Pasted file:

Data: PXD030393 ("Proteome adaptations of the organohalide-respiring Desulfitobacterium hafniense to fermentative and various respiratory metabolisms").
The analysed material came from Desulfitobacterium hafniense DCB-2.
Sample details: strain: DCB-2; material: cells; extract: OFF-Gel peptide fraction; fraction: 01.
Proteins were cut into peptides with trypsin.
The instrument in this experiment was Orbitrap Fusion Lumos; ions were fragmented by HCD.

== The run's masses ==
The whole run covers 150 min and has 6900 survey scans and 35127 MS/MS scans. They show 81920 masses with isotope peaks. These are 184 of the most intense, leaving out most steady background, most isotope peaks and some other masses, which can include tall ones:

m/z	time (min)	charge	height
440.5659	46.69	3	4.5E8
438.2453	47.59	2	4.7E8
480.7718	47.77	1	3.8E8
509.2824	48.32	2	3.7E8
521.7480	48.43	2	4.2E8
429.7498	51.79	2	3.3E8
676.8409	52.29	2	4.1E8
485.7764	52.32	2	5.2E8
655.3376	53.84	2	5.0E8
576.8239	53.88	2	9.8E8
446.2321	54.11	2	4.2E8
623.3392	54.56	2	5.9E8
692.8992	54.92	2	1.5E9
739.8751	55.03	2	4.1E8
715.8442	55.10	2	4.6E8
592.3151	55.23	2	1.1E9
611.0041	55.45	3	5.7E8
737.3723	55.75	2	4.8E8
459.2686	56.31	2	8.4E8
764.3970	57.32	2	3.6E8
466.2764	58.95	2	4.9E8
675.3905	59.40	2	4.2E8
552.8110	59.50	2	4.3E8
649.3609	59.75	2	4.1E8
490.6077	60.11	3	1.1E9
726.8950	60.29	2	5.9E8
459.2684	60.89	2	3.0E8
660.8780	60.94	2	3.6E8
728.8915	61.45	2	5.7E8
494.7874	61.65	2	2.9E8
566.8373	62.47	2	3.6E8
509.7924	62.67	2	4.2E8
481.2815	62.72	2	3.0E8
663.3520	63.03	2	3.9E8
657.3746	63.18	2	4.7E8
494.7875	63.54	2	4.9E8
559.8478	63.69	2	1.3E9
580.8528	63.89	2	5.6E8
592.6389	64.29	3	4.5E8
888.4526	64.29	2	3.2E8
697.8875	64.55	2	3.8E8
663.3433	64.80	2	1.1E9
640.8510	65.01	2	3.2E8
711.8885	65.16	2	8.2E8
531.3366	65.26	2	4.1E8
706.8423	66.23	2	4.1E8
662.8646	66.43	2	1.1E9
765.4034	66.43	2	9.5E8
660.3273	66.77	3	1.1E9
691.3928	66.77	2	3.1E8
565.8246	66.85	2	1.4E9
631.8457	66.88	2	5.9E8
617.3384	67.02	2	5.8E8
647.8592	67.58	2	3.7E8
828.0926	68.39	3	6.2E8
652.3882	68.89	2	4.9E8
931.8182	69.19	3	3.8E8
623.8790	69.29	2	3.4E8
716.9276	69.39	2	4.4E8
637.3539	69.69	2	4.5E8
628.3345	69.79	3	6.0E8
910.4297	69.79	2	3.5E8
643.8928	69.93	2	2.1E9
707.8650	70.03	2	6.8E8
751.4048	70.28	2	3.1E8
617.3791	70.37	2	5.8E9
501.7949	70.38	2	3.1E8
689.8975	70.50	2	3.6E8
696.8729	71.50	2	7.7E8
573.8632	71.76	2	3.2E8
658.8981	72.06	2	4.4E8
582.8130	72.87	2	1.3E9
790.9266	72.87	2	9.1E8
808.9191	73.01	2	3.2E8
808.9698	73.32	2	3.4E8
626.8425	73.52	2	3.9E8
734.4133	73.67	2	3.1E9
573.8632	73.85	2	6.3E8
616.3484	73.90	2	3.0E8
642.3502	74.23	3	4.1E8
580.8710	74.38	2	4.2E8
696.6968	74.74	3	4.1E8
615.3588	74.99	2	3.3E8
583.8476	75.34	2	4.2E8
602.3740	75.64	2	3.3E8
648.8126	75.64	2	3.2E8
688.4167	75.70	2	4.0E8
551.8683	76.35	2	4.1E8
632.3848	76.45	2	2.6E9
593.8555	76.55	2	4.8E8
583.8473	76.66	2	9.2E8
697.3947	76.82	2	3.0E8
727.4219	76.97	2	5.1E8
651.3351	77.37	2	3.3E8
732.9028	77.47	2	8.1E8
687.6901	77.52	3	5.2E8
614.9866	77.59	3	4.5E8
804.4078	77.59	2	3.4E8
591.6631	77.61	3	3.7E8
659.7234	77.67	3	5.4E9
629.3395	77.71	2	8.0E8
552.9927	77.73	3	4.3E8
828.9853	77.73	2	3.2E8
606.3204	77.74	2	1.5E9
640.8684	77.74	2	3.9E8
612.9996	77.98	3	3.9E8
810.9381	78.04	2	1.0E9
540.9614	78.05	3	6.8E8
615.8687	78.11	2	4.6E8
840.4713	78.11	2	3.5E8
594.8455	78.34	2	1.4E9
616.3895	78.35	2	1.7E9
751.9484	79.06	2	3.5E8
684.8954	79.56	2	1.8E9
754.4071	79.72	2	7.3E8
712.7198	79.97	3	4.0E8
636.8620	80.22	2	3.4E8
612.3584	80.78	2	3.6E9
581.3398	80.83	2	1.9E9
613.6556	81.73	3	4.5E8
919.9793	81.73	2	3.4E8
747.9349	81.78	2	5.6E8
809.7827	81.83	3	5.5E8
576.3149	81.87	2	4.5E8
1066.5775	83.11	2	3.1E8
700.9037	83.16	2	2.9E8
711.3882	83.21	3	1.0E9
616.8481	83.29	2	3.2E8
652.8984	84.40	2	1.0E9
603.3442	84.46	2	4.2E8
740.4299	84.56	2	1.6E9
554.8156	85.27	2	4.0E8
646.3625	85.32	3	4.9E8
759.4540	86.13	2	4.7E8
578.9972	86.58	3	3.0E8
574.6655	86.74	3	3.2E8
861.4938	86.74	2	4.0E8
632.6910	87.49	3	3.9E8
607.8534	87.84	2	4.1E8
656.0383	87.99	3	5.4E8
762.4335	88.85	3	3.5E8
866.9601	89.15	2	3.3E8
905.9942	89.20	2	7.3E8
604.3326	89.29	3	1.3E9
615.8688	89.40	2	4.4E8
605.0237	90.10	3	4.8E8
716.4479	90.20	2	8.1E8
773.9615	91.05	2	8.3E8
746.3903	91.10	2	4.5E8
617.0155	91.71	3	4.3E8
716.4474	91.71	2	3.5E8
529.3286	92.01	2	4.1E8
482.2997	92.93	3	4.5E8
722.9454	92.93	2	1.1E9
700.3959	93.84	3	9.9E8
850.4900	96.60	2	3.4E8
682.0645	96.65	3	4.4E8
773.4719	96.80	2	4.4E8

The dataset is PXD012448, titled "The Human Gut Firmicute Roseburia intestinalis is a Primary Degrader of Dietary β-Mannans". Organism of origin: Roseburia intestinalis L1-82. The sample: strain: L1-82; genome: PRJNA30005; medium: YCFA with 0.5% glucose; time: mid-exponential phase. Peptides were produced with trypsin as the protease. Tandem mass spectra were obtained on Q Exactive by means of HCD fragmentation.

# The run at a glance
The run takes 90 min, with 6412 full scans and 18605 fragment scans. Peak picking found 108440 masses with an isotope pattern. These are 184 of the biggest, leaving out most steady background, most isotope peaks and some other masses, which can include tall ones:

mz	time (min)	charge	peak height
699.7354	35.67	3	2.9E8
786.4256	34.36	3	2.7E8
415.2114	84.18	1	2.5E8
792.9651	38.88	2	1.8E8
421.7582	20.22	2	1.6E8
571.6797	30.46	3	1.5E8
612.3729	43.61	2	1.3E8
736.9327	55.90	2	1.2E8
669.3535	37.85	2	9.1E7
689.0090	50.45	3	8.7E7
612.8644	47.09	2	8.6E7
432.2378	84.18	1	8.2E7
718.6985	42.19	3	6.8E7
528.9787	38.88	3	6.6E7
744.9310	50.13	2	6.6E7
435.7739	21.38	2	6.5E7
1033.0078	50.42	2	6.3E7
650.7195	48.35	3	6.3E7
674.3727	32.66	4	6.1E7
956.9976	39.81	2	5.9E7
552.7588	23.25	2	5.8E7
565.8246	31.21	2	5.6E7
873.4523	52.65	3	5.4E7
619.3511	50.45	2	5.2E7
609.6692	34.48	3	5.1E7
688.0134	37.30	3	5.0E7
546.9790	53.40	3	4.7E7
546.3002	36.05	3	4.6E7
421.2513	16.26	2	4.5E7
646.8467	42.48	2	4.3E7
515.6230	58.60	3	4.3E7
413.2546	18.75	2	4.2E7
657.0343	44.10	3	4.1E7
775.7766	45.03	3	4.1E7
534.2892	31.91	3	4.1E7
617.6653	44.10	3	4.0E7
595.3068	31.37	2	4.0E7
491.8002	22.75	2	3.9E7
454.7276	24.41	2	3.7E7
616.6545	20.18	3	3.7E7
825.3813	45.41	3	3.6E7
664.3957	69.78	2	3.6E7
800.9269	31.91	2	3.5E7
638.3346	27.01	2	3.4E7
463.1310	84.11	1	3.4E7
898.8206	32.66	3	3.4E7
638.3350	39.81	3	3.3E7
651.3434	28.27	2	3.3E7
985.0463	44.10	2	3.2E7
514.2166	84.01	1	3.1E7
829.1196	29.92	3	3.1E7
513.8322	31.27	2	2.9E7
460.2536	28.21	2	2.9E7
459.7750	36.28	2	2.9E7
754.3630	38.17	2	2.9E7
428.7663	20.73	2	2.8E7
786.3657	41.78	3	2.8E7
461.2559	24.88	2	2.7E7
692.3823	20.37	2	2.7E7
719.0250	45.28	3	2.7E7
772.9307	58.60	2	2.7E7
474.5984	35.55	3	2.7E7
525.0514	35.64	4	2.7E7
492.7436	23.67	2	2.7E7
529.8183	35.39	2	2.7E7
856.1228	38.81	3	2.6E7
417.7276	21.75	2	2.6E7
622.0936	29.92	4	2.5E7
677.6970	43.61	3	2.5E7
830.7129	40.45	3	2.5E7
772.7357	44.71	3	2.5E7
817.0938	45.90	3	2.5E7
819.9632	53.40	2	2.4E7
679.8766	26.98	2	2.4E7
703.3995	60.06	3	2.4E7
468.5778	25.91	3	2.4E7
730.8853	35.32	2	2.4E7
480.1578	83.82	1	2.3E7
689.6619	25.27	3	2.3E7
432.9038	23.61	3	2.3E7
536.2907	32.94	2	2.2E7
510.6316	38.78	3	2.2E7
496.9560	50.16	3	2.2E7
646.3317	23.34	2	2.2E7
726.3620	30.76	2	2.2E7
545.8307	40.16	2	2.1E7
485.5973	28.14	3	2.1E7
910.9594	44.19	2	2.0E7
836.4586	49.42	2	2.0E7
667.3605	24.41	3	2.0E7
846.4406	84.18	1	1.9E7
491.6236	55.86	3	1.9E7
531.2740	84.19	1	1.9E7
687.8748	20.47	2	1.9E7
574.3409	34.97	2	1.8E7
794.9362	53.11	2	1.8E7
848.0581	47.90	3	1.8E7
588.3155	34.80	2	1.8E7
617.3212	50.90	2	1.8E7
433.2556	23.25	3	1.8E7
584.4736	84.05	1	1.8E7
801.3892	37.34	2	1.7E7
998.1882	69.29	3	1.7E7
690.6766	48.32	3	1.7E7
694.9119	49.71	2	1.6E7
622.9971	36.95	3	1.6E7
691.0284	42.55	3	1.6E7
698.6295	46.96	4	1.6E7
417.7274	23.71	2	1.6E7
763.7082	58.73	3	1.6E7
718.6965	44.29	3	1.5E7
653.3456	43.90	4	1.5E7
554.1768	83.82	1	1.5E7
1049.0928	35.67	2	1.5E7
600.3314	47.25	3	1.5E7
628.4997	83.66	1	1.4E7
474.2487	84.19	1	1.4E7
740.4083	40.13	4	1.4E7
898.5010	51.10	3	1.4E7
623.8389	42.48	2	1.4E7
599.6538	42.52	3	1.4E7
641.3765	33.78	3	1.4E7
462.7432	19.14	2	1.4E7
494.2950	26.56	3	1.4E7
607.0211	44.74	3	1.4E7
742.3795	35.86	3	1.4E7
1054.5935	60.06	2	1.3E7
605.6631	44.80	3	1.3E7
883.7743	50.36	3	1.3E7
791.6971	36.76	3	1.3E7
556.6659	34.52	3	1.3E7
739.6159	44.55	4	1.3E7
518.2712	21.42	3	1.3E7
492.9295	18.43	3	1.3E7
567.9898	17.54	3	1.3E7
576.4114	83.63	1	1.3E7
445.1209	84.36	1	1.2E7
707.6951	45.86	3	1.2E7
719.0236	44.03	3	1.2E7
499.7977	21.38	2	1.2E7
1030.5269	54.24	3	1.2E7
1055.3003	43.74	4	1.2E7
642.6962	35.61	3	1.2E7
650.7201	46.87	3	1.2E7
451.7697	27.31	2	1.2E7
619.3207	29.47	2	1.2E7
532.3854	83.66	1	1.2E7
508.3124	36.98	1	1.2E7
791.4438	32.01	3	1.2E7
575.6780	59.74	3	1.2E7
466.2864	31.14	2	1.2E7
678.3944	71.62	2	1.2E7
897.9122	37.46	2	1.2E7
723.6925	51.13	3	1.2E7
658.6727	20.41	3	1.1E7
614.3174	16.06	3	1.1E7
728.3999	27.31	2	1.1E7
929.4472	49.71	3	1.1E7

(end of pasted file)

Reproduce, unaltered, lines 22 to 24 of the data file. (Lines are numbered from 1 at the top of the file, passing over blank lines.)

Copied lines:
739.8751	55.03	2	4.1E8
715.8442	55.10	2	4.6E8
592.3151	55.23	2	1.1E9